The Presbytery is hopeful that the easing of COVID-19 restrictions and the emerging trend of Queenslanders visiting parts of regional Queensland will lead to exciting new opportunities for local communities.

There is a tangible  sense of collegiality within the Presbytery of the Downs where the ministry agents maintain a  sense of “togetherness”. This combined with a growing team of lay people who see their call to spread the gospel in their local community and strong agency partnerships means there is strong hope in the western parts of our state.

Reports from boards and committees

The Synod Standing Committee received the annual Report on Child Safety which was submitted to the National Office for Child Safety. This report looks at progress the Queensland Synod has made to implement and embed the recommendations from the Royal Commission into Institutional Responses to Child Sexual Abuse. The Committee is encouraged by the commitment and responsiveness of the church in Queensland to ensure that our church activities are safe for all.

Reports from the Moderator and the General Secretary

Unfortunately, the Moderator Rev David Baker was unable to join us as he was ill at the time of the meeting. However his report included an overview of a meeting of the Ecumenical Tertiary Chaplaincy Committee which resulted in that program being wound up, on the recommendation of  member churches. It is anticipated that  Queensland Churches Together will take the lead to review our  ecumenical chaplaincy services generally. The Moderator also reported on religious instruction in state schools. The Uniting Church is part of a well-organised ecumenical and multi faith coalition which is continuing to advocate with the State Government for this important ministry.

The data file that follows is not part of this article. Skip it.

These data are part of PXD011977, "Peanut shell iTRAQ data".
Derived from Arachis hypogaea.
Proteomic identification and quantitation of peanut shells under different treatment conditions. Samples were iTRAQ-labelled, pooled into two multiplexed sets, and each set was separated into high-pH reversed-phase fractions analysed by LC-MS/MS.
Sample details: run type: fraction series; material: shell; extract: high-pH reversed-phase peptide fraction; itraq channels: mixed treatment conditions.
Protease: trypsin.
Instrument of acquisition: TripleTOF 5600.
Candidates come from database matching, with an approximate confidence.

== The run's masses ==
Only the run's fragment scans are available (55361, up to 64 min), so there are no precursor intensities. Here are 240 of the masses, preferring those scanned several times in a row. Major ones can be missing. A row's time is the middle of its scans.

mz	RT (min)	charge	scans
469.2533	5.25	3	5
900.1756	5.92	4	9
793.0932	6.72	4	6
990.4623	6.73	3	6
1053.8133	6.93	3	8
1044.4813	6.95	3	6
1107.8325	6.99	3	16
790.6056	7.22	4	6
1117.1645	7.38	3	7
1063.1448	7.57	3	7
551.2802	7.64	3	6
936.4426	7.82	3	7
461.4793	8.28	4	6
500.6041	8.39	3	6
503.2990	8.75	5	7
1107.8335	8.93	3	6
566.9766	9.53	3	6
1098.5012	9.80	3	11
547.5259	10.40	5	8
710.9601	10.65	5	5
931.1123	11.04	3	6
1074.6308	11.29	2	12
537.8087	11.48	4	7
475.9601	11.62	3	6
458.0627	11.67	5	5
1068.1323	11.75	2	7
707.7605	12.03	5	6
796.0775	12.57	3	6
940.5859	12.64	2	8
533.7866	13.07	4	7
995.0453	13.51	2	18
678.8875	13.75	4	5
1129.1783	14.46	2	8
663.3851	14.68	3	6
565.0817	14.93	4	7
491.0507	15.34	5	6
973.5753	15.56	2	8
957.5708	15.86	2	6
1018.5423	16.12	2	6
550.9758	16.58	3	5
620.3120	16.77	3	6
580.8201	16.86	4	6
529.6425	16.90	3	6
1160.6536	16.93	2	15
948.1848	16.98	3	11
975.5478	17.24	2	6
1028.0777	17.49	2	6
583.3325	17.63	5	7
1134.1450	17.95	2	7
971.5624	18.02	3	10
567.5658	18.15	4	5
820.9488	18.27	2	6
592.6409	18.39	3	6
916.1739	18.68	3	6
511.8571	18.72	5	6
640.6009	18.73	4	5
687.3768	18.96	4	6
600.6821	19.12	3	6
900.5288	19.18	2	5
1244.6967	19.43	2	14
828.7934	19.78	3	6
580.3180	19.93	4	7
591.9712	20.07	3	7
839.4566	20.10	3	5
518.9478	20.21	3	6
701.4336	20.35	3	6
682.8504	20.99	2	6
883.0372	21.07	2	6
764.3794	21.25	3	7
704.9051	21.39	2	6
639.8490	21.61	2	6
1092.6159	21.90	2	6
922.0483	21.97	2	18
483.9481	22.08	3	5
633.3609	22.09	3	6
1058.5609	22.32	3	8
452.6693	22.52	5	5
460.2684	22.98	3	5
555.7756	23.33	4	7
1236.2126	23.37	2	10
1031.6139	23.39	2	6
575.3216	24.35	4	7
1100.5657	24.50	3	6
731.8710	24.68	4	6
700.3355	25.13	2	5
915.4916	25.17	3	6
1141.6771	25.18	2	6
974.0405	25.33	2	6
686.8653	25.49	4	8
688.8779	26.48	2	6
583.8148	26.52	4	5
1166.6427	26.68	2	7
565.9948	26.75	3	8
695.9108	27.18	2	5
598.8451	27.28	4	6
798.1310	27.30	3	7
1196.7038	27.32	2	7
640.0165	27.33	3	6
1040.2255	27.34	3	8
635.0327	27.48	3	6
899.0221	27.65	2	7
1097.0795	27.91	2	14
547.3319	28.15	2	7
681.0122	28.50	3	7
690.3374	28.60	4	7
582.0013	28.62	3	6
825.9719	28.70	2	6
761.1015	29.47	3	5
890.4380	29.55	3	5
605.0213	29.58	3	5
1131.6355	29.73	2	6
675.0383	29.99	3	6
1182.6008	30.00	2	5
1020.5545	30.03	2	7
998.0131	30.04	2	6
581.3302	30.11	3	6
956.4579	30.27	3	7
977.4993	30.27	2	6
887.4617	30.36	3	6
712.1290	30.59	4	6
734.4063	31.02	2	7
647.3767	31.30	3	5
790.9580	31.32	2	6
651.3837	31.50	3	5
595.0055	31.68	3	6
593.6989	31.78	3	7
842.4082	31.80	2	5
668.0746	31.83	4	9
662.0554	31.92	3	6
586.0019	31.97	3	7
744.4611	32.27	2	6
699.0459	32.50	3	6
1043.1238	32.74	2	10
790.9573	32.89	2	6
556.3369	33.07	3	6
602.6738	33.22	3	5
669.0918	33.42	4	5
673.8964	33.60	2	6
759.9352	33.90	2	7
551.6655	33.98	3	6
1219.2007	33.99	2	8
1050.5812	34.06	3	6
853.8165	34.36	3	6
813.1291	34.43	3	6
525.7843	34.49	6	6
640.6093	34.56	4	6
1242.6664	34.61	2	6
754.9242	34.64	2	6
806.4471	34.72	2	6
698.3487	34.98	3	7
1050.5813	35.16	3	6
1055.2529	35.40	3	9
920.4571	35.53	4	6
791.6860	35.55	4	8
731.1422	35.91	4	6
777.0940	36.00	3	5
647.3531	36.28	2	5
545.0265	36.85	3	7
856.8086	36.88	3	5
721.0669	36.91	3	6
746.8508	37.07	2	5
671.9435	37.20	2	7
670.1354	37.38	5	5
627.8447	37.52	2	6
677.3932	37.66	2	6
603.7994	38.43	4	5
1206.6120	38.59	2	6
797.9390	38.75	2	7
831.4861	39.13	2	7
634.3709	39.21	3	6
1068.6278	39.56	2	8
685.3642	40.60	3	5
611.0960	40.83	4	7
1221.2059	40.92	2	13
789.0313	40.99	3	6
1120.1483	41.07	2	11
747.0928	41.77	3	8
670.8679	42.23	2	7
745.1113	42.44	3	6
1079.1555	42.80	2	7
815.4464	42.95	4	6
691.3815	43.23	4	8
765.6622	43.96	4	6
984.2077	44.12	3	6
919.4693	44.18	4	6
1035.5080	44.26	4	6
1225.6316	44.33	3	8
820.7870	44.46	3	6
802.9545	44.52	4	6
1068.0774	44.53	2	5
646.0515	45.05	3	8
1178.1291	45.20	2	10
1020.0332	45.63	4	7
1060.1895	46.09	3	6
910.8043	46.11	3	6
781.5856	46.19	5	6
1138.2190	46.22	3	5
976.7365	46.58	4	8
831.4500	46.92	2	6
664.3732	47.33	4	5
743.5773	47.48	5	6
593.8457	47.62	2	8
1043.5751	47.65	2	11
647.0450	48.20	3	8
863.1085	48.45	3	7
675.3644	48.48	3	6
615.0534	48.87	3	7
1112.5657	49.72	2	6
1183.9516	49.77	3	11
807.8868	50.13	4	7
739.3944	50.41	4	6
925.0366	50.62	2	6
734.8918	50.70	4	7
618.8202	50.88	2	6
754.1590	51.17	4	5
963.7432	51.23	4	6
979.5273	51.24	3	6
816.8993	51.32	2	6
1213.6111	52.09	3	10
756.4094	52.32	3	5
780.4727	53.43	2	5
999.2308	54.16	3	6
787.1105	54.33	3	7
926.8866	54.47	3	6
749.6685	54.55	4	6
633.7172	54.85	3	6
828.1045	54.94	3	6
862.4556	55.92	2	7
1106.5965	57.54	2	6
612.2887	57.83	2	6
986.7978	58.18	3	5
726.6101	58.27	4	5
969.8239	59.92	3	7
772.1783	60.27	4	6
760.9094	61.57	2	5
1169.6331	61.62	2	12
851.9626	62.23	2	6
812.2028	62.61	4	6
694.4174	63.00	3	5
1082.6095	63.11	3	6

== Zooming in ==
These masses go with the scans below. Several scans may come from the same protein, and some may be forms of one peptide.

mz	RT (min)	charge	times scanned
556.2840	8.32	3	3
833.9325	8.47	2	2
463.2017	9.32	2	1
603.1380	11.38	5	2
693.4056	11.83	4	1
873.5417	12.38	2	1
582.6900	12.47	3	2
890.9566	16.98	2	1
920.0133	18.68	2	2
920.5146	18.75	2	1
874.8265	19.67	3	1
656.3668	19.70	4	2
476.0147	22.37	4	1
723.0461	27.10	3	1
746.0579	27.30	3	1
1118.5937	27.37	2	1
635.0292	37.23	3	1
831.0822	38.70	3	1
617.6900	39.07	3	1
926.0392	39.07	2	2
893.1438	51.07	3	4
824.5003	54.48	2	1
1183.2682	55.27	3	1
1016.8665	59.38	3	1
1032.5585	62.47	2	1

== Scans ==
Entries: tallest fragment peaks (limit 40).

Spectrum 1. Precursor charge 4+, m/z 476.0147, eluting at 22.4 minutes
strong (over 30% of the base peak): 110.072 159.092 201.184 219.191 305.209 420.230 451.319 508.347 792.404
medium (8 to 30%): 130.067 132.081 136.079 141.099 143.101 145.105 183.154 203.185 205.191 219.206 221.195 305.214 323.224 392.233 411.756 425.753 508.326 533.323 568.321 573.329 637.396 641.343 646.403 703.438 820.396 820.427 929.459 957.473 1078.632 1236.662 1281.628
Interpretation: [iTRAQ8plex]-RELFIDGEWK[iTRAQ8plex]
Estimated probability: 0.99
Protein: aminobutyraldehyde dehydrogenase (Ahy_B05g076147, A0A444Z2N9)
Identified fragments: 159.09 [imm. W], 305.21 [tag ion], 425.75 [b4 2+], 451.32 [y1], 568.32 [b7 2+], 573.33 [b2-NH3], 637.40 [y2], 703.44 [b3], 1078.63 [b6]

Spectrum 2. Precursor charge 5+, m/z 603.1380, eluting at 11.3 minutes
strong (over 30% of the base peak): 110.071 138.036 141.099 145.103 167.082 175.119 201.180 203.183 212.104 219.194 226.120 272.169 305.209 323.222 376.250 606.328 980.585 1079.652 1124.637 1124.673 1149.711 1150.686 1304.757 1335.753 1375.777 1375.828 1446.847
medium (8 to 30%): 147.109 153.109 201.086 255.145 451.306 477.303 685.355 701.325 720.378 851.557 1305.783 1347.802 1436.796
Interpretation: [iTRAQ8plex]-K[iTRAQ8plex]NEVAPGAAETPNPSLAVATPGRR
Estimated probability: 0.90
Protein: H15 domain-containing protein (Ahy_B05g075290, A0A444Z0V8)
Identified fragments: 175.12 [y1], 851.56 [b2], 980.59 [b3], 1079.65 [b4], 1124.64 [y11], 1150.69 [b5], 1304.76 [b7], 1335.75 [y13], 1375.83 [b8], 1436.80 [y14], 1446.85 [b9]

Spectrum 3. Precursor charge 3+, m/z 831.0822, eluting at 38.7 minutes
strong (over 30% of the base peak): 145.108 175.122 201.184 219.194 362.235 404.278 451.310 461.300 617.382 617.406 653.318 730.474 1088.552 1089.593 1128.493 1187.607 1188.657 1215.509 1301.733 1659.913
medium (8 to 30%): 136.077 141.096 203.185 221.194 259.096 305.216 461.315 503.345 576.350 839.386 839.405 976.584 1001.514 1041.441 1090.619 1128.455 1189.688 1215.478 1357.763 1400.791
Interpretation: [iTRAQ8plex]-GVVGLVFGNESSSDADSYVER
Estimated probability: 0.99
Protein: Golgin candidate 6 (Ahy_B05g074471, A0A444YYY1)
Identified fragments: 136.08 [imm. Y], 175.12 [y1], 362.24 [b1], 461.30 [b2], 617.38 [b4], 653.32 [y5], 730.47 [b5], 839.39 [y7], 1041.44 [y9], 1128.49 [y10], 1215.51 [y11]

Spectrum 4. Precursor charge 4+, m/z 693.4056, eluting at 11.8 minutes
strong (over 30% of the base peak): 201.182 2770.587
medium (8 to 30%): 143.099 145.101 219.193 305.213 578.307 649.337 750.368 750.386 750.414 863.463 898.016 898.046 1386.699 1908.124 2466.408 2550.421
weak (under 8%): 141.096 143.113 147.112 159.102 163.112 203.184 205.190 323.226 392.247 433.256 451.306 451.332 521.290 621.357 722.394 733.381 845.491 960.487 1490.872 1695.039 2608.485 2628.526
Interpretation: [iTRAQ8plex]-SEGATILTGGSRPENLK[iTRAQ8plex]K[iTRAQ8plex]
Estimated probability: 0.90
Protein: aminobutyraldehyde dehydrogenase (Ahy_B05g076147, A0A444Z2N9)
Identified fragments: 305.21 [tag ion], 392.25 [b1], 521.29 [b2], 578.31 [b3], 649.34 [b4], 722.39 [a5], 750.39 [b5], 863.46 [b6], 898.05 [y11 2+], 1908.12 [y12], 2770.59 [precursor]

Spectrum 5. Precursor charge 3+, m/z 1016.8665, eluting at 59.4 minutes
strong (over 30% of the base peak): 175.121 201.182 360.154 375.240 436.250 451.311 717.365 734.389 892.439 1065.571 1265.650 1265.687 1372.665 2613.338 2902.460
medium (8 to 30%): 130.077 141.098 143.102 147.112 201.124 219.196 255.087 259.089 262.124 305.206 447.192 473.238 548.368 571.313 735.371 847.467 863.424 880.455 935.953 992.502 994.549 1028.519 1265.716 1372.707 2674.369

The committee appreciated the heartfelt thanks of the Moderator for our time and commitment during the 34th Synod. We prayed for David and wished him a speedy recovery.

In the General Secretary’s report, Rev Heather den Houting updated Synod Standing Committee on the impacts of COVID-19. The emphasis  at the moment is on the mental health support required across the life of the church and the communities we serve as part of Mental Health Month across Australia. We gave thanks for Wesley Mission Queensland and UnitingCare Queensland as there is a growing capacity to work with combined effort across the life of the church in this space.

The General Secretary also provided an update on the regulations review, an initiative being coordinated by the National Assembly. There is general support for the review with some clear areas for attention including:

  • Governance generally
  • Non-congregational forms of church
  • Personnel/ministry
  • Discipline
  • Managing external compliance demands and
  • Resourcing and risk.

The Synod Standing Committee also resolved by consensus to appoint, in due course, three lay members of the 16th Assembly to satisfy the age requirements of Regulation 3.3.8 (a) (3). The committee also authorised the 35th Synod Business Committee to co-opt the following three members to attend the 35th Synod in Session, in accordance with Regulation 3.3.7 (c):

  • Annabel Demack (Chapel Hill Uniting Church)
  • Nia Lavaki (Park Uniting Church) and
  • Namila Davui (Zillmere Uniting Aboriginal and Islander Christian Congress).

Congratulations to those who received extensions or nominations to positions within several Synod governing bodies. The ongoing service of these members to the mission of the church is gratefully acknowledged.

The new Synod Standing Committee for the 35th Synod will meet on Thursday 3 December 2020.